General Web Style Guide

All elements of a web site contribute to the public perception of the University. To provide a consistent message to the public, this web style guide aims to provide guidance and best practices when it comes to use of the University brand online. Please use this guide as a supplement to the Visual Style Guide [PDF] and Editorial Style Guide.

Quality Content

  • Content published to the web must support the goals of the University and have a solid reason for being on the web. If it does not, it should not be published.
  • Content must be concise, relevant, up-to-date, and accurate.
  • When content is published to the web, there must be a point-person in charge of maintaining that content.

Writing for the web

  • People generally scan information on the web, so make your content easy to peruse. Keep your sentences simple, limit paragraph length, use proper heading levels, and use bulleted lists.
  • Categorize information based on the user’s perspective, not by the organization of your department or office.
  • Avoid using meaningless terms like “click here” or spelling out an entire URL to link to content. Use a more active approach such as "To register, fill out the registration form."


  • Use only images to which you maintain usage rights.
  • Optimize your images so that the file size is as low as possible. For a guide on how to optimize images, see our guide on image formatting.
  • Use crisp, high quality images. Photographs taken by a professional photographer are preferred. Do not use images taken with a low-resolution camera.
  • Do not use animated GIFs.
  • For Social Media icons, use the icon set available here.
  • For File Type icons (e.g., .pdf, .doc, .jpg), use the icon set available here.

Semantic HTML

All documents on the web should be written in semantic markup, meaning HTML tags are used to accurately describe the content they contain. Below is a short list of guidelines to follow.

  • Headings. Use headings properly. Each page should have only one <h1> and it should contain the title of the page, not the title of the website. Use the other headings in order and do not skip a heading level.
  • Lists. Use lists not only for literal lists, but for site navigation. Be sure to use the proper list type (ordered, unordered, or definition) for each situation.
  • Tables. Use tables only for tabular data. <table> tags should not be used for formatting content into a particular layout.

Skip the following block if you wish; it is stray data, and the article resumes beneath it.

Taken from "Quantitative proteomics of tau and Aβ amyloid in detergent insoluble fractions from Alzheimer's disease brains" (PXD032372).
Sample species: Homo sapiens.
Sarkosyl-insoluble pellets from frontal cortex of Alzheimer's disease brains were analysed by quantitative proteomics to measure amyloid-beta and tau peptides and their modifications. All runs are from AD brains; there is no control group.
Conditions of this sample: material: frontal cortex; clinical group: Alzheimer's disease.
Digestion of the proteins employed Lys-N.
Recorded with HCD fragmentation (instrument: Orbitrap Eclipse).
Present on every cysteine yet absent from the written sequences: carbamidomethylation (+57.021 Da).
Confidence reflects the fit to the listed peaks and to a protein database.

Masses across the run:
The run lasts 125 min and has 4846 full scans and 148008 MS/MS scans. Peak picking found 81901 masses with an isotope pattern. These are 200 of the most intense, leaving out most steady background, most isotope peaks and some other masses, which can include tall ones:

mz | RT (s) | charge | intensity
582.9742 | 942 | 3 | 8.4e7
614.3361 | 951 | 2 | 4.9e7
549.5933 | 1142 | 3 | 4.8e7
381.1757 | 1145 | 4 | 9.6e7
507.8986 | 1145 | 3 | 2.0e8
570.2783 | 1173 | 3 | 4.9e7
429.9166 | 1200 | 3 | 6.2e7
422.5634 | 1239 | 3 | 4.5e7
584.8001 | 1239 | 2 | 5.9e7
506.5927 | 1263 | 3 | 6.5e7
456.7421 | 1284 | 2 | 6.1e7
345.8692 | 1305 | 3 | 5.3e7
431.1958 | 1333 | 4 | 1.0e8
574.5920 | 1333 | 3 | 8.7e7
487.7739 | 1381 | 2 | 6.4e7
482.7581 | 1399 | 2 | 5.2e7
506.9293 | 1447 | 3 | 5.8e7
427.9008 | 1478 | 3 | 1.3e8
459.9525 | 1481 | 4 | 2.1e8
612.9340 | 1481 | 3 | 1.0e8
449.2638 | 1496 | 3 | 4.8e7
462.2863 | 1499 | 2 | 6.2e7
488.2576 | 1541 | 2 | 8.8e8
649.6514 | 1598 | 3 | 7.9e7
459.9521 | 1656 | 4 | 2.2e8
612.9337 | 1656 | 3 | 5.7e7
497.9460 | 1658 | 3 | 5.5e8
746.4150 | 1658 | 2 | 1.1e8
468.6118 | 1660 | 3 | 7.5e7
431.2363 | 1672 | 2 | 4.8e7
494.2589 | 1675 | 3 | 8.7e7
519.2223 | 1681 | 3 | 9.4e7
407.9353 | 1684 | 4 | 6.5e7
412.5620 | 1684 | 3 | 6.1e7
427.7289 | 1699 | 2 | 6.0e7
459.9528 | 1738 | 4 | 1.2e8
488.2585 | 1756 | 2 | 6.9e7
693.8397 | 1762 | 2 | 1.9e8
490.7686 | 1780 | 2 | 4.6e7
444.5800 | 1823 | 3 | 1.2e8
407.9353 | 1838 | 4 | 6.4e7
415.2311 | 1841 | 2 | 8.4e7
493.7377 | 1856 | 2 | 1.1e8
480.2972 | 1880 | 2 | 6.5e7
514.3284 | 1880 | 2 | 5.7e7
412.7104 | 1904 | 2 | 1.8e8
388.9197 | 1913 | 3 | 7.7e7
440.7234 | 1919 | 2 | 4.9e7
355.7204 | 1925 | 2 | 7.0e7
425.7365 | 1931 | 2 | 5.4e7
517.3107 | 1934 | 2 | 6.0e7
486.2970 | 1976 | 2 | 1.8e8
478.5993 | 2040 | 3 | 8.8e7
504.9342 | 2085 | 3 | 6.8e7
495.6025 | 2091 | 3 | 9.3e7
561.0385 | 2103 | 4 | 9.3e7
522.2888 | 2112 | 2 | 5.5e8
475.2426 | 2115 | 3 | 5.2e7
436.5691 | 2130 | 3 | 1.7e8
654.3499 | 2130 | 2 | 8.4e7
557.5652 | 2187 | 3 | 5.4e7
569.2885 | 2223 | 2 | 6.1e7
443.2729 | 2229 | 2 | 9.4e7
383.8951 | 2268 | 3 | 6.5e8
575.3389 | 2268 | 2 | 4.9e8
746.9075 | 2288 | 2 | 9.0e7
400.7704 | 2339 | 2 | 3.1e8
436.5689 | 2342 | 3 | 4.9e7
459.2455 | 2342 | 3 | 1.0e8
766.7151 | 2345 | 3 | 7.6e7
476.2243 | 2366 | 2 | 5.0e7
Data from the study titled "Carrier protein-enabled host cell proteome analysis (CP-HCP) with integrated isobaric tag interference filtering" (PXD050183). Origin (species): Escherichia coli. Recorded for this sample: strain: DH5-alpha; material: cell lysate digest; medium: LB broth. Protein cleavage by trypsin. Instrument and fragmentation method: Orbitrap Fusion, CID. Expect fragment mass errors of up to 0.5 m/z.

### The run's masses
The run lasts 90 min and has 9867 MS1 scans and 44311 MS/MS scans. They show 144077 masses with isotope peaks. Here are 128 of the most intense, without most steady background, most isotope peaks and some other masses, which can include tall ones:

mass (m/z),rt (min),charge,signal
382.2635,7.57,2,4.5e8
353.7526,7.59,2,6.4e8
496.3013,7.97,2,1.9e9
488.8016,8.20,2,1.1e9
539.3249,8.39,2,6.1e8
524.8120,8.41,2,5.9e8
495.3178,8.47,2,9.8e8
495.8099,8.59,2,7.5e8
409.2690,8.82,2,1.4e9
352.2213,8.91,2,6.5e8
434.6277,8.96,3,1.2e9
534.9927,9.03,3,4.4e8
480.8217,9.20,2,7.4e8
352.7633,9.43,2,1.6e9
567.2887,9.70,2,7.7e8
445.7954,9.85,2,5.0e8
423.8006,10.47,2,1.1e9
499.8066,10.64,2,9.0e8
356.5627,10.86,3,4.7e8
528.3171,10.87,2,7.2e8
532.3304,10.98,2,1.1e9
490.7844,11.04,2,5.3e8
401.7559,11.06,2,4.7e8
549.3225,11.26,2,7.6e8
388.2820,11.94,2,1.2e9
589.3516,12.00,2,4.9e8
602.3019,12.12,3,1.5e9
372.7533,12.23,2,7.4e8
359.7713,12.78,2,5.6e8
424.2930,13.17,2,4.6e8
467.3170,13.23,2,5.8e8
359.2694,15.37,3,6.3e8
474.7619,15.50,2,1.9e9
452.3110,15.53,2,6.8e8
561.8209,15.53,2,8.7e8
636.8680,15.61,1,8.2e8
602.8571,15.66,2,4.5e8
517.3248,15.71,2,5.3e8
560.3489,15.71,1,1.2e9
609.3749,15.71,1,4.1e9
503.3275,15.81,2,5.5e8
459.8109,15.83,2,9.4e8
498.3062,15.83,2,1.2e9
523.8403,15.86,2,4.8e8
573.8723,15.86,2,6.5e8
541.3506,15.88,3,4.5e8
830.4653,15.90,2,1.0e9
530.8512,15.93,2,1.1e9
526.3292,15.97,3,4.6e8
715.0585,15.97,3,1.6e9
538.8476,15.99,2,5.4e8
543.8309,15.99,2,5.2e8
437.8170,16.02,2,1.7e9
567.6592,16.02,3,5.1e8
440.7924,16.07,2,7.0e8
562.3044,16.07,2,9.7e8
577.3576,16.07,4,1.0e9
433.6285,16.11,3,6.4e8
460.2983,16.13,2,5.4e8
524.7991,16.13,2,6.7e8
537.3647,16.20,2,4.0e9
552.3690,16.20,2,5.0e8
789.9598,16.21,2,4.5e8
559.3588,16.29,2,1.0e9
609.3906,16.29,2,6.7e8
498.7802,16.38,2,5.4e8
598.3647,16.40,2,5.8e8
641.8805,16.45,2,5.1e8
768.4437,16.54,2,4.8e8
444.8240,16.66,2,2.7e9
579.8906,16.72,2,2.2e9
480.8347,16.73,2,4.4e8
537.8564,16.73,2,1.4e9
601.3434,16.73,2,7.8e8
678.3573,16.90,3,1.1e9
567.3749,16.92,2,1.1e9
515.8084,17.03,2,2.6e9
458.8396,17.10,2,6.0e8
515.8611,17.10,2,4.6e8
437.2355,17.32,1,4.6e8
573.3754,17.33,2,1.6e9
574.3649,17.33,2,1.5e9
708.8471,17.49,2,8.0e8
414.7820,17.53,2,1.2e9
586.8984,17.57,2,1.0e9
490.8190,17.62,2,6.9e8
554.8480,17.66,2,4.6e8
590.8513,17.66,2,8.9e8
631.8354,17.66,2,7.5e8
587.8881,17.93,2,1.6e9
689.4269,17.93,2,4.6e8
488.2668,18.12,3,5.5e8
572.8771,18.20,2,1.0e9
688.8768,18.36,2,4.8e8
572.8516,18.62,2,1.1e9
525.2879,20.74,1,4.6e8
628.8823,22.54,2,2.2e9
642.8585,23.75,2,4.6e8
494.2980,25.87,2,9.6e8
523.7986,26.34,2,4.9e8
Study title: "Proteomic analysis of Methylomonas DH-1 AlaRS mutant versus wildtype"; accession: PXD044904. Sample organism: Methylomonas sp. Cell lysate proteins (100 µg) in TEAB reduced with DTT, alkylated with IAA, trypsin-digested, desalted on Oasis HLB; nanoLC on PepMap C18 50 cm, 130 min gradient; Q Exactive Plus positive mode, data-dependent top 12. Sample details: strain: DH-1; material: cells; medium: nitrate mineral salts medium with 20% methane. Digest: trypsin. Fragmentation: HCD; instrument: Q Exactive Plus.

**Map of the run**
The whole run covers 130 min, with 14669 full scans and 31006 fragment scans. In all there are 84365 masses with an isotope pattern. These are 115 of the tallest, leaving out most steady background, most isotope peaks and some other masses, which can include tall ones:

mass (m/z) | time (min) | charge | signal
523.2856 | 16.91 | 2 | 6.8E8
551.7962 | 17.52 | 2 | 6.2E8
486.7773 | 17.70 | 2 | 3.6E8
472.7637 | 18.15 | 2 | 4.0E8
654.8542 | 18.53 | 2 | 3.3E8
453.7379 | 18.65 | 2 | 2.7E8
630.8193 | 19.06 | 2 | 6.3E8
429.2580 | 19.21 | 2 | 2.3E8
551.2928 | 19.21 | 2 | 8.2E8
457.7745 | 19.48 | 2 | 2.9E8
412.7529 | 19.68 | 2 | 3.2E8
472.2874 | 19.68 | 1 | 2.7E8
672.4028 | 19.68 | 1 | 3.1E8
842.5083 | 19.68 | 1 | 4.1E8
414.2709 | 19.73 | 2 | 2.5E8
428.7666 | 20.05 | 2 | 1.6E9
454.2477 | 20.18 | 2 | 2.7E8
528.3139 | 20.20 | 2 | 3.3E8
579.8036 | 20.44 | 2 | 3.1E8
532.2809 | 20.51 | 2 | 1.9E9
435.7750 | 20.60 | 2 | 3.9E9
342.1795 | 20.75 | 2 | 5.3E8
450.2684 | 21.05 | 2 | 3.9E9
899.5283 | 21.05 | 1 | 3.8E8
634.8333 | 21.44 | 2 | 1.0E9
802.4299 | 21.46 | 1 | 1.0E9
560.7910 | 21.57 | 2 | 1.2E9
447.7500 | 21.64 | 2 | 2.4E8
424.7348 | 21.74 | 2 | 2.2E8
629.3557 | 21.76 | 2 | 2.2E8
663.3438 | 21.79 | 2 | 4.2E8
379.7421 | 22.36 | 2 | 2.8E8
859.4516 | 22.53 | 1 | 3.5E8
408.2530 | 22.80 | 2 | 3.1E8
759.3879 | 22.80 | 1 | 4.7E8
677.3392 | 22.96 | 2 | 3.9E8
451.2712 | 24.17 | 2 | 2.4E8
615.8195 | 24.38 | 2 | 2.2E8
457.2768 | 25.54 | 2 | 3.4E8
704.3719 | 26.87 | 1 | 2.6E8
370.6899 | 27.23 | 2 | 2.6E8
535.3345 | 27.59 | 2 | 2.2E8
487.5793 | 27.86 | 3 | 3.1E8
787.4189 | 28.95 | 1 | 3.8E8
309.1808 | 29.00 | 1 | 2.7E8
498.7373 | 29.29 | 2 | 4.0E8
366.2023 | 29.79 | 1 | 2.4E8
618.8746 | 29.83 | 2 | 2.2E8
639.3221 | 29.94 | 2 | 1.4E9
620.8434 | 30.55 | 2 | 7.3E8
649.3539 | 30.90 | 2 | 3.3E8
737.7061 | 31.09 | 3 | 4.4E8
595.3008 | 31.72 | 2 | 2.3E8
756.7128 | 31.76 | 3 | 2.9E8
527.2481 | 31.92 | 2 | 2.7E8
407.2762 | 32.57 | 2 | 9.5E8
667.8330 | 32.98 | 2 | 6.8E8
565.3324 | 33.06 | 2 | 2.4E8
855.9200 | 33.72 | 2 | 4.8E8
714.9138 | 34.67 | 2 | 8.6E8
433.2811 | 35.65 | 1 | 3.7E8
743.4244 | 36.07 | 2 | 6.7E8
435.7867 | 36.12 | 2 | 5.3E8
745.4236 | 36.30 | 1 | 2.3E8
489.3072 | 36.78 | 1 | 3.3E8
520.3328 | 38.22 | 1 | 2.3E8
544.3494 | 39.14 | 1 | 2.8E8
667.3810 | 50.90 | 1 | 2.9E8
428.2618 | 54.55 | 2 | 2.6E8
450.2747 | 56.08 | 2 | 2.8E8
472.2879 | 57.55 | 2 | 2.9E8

• Forms. For every form field, provide a corresponding <label>.

Provide Alternative Content

  • Images. Use the alt attribute on images and animations to accurately describe the content. Do not use images that are void of content; for example, spacer images.
  • Audio and video. Provide captions and transcripts of audio content. Provide a description for video content.
  • Rich media. Provide alternative content in case a feature is unavailable, inaccessible or unsupported on a user's machine. Examples of such features include Java applets and Flash content. Use Flash sparingly, if at all.


  • Information architecture. Create your information architecture from the perspective of the user, not the inner workings of your school or department.
  • Be consistent. Use consistent navigation and page layout throughout your website.
  • Bold text. Use bold type only to highlight key phrases, not for entire sentences or paragraphs.
  • Underlined text. Maintain the default underline as part of hyperlinks. This convention has been around since the dawn of the internet and helps identify text as a link. Avoid underlining text except in appropriate citations, as it can be confused with links.
  • Moving text. Do not use moving text of any kind.
  • Color. Use more than color to convey meaning. Make sure your color scheme has a high level of contrast that allows text to be legible to people with vision imperatives.


  • Warn of unexpected outcomes. Let the user know if a particular link is going to do something other than open a new web page. For example, if the link is going to open a PDF, you can put "[PDF]" or a PDF icon before or after the link.
  • Links. Make all links accessible to the keyboard by using the <a> tag. Do not use JavaScript to denote a link via onclick.
  • Let them skip. Give the user the option to skip redundant information; for example, site-wide navigation. Create an anchor to your main content area and then create a link to that anchor just below the <body> tag. Here is an example:
    <a href="#content">Skip Navigation, Go To Main Body Content</a>
  • Going bare. Do not rely on JavaScript, CSS, or images to convey your message. Turn off all JavaScript, CSS, and hide all images using a tool such as the Web Developer Toolbar. Does your website still make sense? Can you navigate with only your keyboard?
  • Test. Test your website in the most popular browsers on the most popular operating systems. Test your website on the most popular screen sizes. Test your website on the most popular mobile phones.
  • Always be sure to validate your code.